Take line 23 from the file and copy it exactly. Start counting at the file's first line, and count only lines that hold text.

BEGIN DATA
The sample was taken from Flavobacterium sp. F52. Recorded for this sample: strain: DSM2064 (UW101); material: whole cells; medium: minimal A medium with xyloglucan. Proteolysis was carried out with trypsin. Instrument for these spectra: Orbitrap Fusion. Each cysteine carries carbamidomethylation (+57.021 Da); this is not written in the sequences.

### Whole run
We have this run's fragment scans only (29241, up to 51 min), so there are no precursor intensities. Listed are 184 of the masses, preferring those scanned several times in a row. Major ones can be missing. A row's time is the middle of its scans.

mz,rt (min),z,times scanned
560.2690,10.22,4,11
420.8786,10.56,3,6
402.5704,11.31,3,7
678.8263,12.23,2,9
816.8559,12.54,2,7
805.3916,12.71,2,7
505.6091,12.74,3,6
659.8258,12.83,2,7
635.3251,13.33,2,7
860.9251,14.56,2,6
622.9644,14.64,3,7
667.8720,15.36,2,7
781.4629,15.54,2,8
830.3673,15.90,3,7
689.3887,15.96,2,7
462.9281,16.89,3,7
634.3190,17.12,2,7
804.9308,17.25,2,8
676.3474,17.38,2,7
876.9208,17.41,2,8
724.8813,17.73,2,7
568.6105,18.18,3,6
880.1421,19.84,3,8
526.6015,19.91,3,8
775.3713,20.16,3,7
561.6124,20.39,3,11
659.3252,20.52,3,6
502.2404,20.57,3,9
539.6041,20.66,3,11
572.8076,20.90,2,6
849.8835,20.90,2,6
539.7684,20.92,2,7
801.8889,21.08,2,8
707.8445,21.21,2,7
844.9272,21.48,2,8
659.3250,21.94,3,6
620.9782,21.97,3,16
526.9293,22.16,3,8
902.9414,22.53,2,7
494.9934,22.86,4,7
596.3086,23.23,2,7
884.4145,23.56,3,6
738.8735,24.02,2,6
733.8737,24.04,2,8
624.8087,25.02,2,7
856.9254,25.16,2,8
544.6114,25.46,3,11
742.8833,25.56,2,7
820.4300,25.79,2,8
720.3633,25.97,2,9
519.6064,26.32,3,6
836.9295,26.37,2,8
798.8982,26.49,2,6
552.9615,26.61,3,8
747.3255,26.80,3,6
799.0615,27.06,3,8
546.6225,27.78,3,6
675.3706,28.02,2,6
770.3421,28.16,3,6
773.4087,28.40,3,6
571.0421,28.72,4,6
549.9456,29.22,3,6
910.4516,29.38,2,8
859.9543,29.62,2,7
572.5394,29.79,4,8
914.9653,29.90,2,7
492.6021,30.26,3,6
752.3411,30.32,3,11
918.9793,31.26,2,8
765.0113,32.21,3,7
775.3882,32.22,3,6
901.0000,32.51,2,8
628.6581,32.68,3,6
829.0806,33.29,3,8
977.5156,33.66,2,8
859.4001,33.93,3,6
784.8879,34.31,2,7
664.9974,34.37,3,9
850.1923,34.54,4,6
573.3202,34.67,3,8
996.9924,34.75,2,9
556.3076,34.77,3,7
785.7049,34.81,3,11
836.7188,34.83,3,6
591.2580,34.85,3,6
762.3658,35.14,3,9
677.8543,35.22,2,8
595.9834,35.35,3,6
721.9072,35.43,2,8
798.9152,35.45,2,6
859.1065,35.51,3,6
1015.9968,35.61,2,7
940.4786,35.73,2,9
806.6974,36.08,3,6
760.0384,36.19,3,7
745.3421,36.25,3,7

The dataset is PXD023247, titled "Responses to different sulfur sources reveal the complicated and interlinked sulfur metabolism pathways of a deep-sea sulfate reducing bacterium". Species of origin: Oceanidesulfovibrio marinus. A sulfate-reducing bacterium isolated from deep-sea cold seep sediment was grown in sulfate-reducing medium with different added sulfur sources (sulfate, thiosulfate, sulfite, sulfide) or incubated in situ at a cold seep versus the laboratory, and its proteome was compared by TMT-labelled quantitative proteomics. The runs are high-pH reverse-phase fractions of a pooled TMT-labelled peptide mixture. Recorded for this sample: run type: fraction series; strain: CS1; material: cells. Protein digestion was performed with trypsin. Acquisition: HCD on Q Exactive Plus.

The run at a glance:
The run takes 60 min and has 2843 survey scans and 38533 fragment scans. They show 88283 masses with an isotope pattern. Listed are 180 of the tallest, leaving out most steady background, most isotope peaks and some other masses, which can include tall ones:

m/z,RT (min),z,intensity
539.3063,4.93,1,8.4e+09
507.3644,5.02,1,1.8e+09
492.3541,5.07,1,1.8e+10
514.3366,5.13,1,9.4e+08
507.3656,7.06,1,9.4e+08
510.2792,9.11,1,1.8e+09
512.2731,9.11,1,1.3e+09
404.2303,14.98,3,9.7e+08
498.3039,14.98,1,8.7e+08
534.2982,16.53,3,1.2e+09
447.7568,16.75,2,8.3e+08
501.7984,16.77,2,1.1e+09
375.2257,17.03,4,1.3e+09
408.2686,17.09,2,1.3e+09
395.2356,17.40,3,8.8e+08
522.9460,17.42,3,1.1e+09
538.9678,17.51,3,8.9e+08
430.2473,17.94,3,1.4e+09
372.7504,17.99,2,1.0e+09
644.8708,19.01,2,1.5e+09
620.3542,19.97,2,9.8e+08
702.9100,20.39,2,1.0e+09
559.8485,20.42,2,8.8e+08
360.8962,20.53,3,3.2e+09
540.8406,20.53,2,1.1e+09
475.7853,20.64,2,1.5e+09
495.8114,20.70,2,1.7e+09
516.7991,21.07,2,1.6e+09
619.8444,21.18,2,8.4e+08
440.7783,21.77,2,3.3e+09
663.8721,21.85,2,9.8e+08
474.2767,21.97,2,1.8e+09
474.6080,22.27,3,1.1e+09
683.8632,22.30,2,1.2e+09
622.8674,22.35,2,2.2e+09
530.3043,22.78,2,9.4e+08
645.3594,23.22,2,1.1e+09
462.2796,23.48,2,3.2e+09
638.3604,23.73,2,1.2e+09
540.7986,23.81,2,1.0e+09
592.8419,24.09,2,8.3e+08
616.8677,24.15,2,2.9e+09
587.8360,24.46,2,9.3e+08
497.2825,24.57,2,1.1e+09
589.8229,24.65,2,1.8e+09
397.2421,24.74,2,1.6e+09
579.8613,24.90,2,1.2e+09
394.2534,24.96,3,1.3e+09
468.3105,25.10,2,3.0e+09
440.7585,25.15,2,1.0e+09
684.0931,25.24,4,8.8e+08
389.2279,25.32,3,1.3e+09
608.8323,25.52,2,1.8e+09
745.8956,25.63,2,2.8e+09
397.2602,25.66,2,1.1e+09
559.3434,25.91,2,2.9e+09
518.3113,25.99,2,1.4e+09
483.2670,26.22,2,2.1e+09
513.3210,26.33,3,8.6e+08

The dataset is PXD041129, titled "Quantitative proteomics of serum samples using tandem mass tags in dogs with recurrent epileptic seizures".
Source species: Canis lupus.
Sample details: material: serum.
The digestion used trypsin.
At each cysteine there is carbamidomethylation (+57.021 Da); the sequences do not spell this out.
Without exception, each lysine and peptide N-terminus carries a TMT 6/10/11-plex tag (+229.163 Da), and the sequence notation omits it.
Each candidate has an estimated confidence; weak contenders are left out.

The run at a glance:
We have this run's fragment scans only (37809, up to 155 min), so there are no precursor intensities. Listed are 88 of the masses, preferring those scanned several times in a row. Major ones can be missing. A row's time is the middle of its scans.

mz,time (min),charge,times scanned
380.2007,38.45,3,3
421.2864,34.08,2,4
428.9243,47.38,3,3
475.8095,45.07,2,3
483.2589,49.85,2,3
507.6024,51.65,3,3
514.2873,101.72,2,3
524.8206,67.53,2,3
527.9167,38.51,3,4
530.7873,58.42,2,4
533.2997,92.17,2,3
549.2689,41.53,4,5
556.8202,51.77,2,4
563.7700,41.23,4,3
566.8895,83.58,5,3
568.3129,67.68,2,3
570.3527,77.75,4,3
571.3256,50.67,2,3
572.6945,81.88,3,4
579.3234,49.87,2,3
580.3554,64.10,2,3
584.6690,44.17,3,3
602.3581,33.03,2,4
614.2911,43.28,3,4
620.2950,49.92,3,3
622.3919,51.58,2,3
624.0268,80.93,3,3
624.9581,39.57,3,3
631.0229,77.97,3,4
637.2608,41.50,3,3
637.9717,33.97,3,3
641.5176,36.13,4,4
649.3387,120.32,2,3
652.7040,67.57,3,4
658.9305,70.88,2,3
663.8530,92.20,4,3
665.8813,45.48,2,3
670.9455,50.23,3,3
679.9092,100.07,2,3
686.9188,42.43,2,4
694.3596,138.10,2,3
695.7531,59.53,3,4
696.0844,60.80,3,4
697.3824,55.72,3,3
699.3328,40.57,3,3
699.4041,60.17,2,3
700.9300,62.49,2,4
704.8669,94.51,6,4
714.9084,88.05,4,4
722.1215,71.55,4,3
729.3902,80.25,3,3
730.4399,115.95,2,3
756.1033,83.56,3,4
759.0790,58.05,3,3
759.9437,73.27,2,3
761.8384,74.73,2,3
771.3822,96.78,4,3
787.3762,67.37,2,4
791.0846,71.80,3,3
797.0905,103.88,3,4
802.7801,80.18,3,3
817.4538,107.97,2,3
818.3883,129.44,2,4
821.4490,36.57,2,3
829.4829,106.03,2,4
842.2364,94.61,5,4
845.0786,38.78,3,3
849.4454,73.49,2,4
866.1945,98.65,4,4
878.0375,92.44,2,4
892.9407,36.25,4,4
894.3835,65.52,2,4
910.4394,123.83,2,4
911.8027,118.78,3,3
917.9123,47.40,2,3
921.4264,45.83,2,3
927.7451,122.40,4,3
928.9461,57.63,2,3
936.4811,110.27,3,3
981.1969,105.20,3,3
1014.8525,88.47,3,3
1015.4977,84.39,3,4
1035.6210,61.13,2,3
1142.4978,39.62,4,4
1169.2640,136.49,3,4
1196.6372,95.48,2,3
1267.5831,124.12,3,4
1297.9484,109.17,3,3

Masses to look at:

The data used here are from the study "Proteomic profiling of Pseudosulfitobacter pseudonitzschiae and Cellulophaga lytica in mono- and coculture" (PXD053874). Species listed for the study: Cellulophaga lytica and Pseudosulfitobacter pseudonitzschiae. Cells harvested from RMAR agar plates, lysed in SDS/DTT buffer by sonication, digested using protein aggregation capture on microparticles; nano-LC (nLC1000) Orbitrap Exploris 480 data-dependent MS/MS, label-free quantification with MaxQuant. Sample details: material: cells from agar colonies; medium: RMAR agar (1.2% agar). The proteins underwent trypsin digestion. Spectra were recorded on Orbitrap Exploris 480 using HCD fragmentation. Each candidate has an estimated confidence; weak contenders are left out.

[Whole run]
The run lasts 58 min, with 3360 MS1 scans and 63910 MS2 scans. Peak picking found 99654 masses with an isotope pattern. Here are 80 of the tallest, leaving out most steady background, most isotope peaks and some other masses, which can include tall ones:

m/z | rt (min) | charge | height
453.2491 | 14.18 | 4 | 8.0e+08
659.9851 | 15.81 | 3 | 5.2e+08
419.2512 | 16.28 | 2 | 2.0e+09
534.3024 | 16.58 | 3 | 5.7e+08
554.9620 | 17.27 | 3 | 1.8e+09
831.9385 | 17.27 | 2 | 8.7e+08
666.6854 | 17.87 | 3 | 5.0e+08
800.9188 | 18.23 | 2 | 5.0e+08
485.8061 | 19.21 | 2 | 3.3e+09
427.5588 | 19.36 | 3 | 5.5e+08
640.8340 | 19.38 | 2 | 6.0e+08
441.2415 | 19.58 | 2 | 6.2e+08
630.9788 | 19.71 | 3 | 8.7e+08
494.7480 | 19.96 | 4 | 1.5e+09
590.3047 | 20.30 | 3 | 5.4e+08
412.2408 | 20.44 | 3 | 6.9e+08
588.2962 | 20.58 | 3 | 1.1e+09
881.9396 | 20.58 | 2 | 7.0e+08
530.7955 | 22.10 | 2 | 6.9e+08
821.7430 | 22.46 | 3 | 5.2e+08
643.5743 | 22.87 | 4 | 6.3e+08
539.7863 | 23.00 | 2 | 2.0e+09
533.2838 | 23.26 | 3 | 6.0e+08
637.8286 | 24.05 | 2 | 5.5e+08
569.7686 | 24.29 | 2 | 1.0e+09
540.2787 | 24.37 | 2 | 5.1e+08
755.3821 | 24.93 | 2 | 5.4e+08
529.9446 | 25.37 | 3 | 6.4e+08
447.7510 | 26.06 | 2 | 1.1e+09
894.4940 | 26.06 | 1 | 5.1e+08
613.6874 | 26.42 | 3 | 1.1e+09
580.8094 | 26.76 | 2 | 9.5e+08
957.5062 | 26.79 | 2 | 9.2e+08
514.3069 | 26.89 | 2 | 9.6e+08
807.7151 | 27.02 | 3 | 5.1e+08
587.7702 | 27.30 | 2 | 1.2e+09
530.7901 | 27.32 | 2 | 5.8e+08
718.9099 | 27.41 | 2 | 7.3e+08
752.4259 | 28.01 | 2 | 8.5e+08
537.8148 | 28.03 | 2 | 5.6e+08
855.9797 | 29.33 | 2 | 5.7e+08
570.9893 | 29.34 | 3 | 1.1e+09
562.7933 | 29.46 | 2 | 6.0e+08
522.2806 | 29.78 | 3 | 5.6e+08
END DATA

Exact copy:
676.3474,17.38,2,7